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Please note that Mommsen uses the AUC chronology (Ab Urbe Condita), i.e. from the founding of the City of Rome. You can use this reference table to have the B.C. dates

THE HISTORY OF OLD ROME

IV. The Revolution

From: The History of Rome, by Theodor Mommsen
Translated with the sanction of the author by William Purdie Dickson


The History of Old Rome

Chapter VI - The Attempt of Marius at Revolution and the Attempt of Drusus at Reform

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Page 40

Without making any distinction between Italians and provincials, noble and ignoble, he took up every complaint, and not only compelled the Roman merchants and state-lessees to give full pecuniary compensation for proven injuries, but, when some of their most important and most unscrupulous agents were found guilty of crimes deserving death, deaf to all offers of bribery he ordered them to be duly crucified.

The senate approved his conduct, and even made it an instruction afterwards to the governors of Asia that they should take as their model the principles of Scaevola's administration; but the equites, although they did not venture to meddle with that highly aristocratic and influential statesman himself, brought to trial his associates and ultimately (about 662) even the most considerable of them, his legate Publius Rufus, who was defended only by his merits and recognized integrity, not by family connection.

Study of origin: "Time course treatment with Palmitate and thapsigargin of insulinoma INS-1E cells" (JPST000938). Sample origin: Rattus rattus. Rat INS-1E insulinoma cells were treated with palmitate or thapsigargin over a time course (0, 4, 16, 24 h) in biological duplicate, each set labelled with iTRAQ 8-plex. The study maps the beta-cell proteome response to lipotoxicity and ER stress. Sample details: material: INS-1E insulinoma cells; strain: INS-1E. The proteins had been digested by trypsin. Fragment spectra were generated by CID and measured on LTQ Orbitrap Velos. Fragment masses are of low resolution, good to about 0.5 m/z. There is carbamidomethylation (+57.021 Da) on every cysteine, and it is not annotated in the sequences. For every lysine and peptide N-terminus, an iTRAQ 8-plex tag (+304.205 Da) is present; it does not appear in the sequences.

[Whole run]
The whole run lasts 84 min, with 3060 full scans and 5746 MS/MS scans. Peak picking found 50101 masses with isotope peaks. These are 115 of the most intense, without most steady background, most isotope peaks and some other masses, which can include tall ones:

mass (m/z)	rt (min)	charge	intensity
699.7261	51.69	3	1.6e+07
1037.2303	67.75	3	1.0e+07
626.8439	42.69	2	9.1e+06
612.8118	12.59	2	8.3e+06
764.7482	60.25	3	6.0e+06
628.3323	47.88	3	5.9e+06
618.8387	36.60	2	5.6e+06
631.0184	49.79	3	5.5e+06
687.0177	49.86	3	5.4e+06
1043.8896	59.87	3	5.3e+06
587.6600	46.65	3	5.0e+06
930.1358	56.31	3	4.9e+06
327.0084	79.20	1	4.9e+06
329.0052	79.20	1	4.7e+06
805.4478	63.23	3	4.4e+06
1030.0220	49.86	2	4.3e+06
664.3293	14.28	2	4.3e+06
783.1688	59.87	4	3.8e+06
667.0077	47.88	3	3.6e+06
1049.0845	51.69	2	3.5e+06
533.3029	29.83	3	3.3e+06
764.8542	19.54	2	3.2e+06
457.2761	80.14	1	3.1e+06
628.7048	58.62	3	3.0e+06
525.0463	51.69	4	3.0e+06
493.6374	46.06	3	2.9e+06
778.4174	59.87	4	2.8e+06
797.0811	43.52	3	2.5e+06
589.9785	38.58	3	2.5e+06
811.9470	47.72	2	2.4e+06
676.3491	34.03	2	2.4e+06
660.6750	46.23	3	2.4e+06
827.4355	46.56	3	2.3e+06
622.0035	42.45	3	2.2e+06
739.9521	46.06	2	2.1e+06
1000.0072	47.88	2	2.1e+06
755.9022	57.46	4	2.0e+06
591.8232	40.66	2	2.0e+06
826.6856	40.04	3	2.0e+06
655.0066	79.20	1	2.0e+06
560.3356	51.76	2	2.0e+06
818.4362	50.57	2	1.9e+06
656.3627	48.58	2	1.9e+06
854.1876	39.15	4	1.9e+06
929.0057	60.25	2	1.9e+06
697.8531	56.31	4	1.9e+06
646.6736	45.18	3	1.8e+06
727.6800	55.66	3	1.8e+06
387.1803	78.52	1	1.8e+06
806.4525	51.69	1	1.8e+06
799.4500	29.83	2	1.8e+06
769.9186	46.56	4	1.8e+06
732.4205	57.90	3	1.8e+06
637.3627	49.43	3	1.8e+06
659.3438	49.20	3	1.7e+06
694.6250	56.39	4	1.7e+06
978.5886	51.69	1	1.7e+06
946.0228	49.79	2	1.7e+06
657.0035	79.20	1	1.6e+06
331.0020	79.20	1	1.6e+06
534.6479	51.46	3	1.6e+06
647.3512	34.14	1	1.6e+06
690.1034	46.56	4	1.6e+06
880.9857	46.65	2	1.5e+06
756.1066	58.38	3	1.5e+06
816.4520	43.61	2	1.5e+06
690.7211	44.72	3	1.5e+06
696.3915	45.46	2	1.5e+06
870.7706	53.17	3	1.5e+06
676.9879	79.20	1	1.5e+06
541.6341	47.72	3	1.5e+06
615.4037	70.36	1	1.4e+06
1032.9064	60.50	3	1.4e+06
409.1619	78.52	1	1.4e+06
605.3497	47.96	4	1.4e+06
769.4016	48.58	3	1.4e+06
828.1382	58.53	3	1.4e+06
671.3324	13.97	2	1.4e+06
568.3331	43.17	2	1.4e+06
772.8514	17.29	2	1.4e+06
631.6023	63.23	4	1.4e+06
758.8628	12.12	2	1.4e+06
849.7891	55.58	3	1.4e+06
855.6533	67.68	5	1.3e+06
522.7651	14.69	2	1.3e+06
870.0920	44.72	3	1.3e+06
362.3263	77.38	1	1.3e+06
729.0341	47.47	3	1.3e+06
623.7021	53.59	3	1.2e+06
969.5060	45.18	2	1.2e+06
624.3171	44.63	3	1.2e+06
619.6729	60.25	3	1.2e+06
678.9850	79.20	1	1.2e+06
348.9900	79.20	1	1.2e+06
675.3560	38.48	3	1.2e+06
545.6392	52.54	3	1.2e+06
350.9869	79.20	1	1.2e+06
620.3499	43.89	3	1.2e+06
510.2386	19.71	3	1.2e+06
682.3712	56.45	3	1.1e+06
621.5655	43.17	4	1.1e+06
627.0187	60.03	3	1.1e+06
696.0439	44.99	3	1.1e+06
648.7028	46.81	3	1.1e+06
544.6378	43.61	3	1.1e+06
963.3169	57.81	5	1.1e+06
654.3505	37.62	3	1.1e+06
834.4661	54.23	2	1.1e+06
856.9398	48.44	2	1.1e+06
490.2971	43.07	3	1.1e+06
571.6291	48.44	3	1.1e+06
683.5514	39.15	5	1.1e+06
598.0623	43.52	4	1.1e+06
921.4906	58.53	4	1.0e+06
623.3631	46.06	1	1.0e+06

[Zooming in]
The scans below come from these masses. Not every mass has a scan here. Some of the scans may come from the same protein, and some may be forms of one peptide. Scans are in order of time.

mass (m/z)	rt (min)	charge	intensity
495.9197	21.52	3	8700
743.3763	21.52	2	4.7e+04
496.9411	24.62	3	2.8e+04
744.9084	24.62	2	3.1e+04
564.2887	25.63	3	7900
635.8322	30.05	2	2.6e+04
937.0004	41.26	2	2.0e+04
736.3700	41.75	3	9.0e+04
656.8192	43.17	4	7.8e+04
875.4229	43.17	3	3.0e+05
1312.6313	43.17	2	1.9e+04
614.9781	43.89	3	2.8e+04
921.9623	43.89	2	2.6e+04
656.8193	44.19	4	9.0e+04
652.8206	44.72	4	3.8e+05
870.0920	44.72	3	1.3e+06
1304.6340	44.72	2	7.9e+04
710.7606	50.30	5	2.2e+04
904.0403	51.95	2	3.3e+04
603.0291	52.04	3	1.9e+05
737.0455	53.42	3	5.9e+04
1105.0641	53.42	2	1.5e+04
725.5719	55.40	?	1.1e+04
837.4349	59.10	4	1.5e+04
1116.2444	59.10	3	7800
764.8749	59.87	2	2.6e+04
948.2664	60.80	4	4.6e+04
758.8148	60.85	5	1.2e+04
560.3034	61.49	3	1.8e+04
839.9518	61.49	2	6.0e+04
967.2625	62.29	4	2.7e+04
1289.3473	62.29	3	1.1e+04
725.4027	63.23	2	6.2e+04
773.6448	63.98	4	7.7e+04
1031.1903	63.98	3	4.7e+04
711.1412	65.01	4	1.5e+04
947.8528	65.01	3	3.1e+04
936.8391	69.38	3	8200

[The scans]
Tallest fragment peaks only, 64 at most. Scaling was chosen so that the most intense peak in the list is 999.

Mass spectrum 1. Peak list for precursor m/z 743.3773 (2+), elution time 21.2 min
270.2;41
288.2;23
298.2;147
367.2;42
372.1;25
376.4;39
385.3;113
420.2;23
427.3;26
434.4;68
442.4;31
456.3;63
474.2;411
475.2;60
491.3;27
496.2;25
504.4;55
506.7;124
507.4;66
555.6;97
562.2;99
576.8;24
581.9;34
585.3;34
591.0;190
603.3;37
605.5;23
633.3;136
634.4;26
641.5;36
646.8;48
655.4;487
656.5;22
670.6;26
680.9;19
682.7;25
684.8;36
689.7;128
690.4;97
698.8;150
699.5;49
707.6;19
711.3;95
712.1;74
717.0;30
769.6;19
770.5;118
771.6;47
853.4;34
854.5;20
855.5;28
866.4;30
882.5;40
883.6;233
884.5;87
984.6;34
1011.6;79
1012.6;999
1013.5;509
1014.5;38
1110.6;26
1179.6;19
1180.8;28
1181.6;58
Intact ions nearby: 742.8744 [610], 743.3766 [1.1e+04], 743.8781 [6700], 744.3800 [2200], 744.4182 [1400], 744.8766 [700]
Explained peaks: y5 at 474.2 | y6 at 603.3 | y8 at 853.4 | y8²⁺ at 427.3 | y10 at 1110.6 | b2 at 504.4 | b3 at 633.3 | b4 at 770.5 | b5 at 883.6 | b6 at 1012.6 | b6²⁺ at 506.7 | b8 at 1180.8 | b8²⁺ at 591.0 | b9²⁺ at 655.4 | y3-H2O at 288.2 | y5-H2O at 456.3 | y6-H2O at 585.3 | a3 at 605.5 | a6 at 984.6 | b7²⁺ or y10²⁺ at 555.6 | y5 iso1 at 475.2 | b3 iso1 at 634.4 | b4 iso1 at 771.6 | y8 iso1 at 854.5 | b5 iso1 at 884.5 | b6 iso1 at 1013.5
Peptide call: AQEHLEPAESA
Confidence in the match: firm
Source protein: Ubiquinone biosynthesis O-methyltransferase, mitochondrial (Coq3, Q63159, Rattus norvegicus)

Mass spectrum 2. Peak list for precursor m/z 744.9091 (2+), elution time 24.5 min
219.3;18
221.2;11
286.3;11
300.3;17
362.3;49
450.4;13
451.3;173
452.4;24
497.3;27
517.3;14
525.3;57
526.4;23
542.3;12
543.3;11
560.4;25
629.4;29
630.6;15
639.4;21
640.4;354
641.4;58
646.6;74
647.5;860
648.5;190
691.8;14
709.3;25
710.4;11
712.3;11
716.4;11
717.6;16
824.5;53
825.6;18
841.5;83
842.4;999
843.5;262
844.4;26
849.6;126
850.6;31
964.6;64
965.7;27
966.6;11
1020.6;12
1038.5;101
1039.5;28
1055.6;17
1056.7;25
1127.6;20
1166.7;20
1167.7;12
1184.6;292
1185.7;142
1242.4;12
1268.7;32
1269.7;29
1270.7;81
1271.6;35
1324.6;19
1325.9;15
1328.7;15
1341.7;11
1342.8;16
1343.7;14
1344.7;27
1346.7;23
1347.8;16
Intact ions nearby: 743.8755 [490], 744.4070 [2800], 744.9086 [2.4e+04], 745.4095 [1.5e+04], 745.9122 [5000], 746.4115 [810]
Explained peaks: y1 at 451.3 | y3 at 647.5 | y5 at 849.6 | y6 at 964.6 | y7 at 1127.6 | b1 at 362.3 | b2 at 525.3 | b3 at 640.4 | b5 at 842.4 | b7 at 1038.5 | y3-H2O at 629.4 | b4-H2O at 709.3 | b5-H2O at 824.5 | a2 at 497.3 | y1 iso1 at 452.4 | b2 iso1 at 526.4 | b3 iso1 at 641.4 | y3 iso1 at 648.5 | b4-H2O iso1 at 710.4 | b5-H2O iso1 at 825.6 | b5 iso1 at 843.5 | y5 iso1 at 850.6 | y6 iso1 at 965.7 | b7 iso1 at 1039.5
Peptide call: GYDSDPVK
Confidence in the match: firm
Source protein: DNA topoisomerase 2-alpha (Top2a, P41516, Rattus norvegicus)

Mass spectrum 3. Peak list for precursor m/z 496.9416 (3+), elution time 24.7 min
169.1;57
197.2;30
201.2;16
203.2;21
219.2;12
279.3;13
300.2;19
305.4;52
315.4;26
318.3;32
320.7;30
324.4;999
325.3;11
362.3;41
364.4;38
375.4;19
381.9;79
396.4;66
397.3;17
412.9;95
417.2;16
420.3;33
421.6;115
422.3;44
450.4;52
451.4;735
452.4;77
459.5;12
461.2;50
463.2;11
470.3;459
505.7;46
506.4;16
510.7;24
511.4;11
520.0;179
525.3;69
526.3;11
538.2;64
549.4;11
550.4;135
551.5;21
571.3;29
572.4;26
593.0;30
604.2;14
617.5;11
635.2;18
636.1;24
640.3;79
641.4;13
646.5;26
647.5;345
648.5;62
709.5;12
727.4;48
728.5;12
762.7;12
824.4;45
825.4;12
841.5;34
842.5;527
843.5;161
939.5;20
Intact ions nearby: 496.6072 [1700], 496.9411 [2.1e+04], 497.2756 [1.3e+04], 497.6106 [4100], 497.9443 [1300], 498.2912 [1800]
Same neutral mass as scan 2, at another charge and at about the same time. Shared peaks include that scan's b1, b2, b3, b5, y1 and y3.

The charge that such a man had allowed himself to perpetrate exactions in Asia, almost broke down under its own absurdity and under the infamy of the accuser, one Apicius; yet the welcome opportunity of humbling the consular was not allowed to pass, and, when the latter, disdaining false rhetoric, mourning robes, and tears, defended himself briefly, simply, and to the point, and proudly refused the homage which the sovereign capitalists desired, he was actually condemned, and his moderate property was confiscated to satisfy fictitious claims for compensation.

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Reference address : https://www.ellopos.net/elpenor/rome/4-06-marius-revolution-drusus-reform.asp?pg=40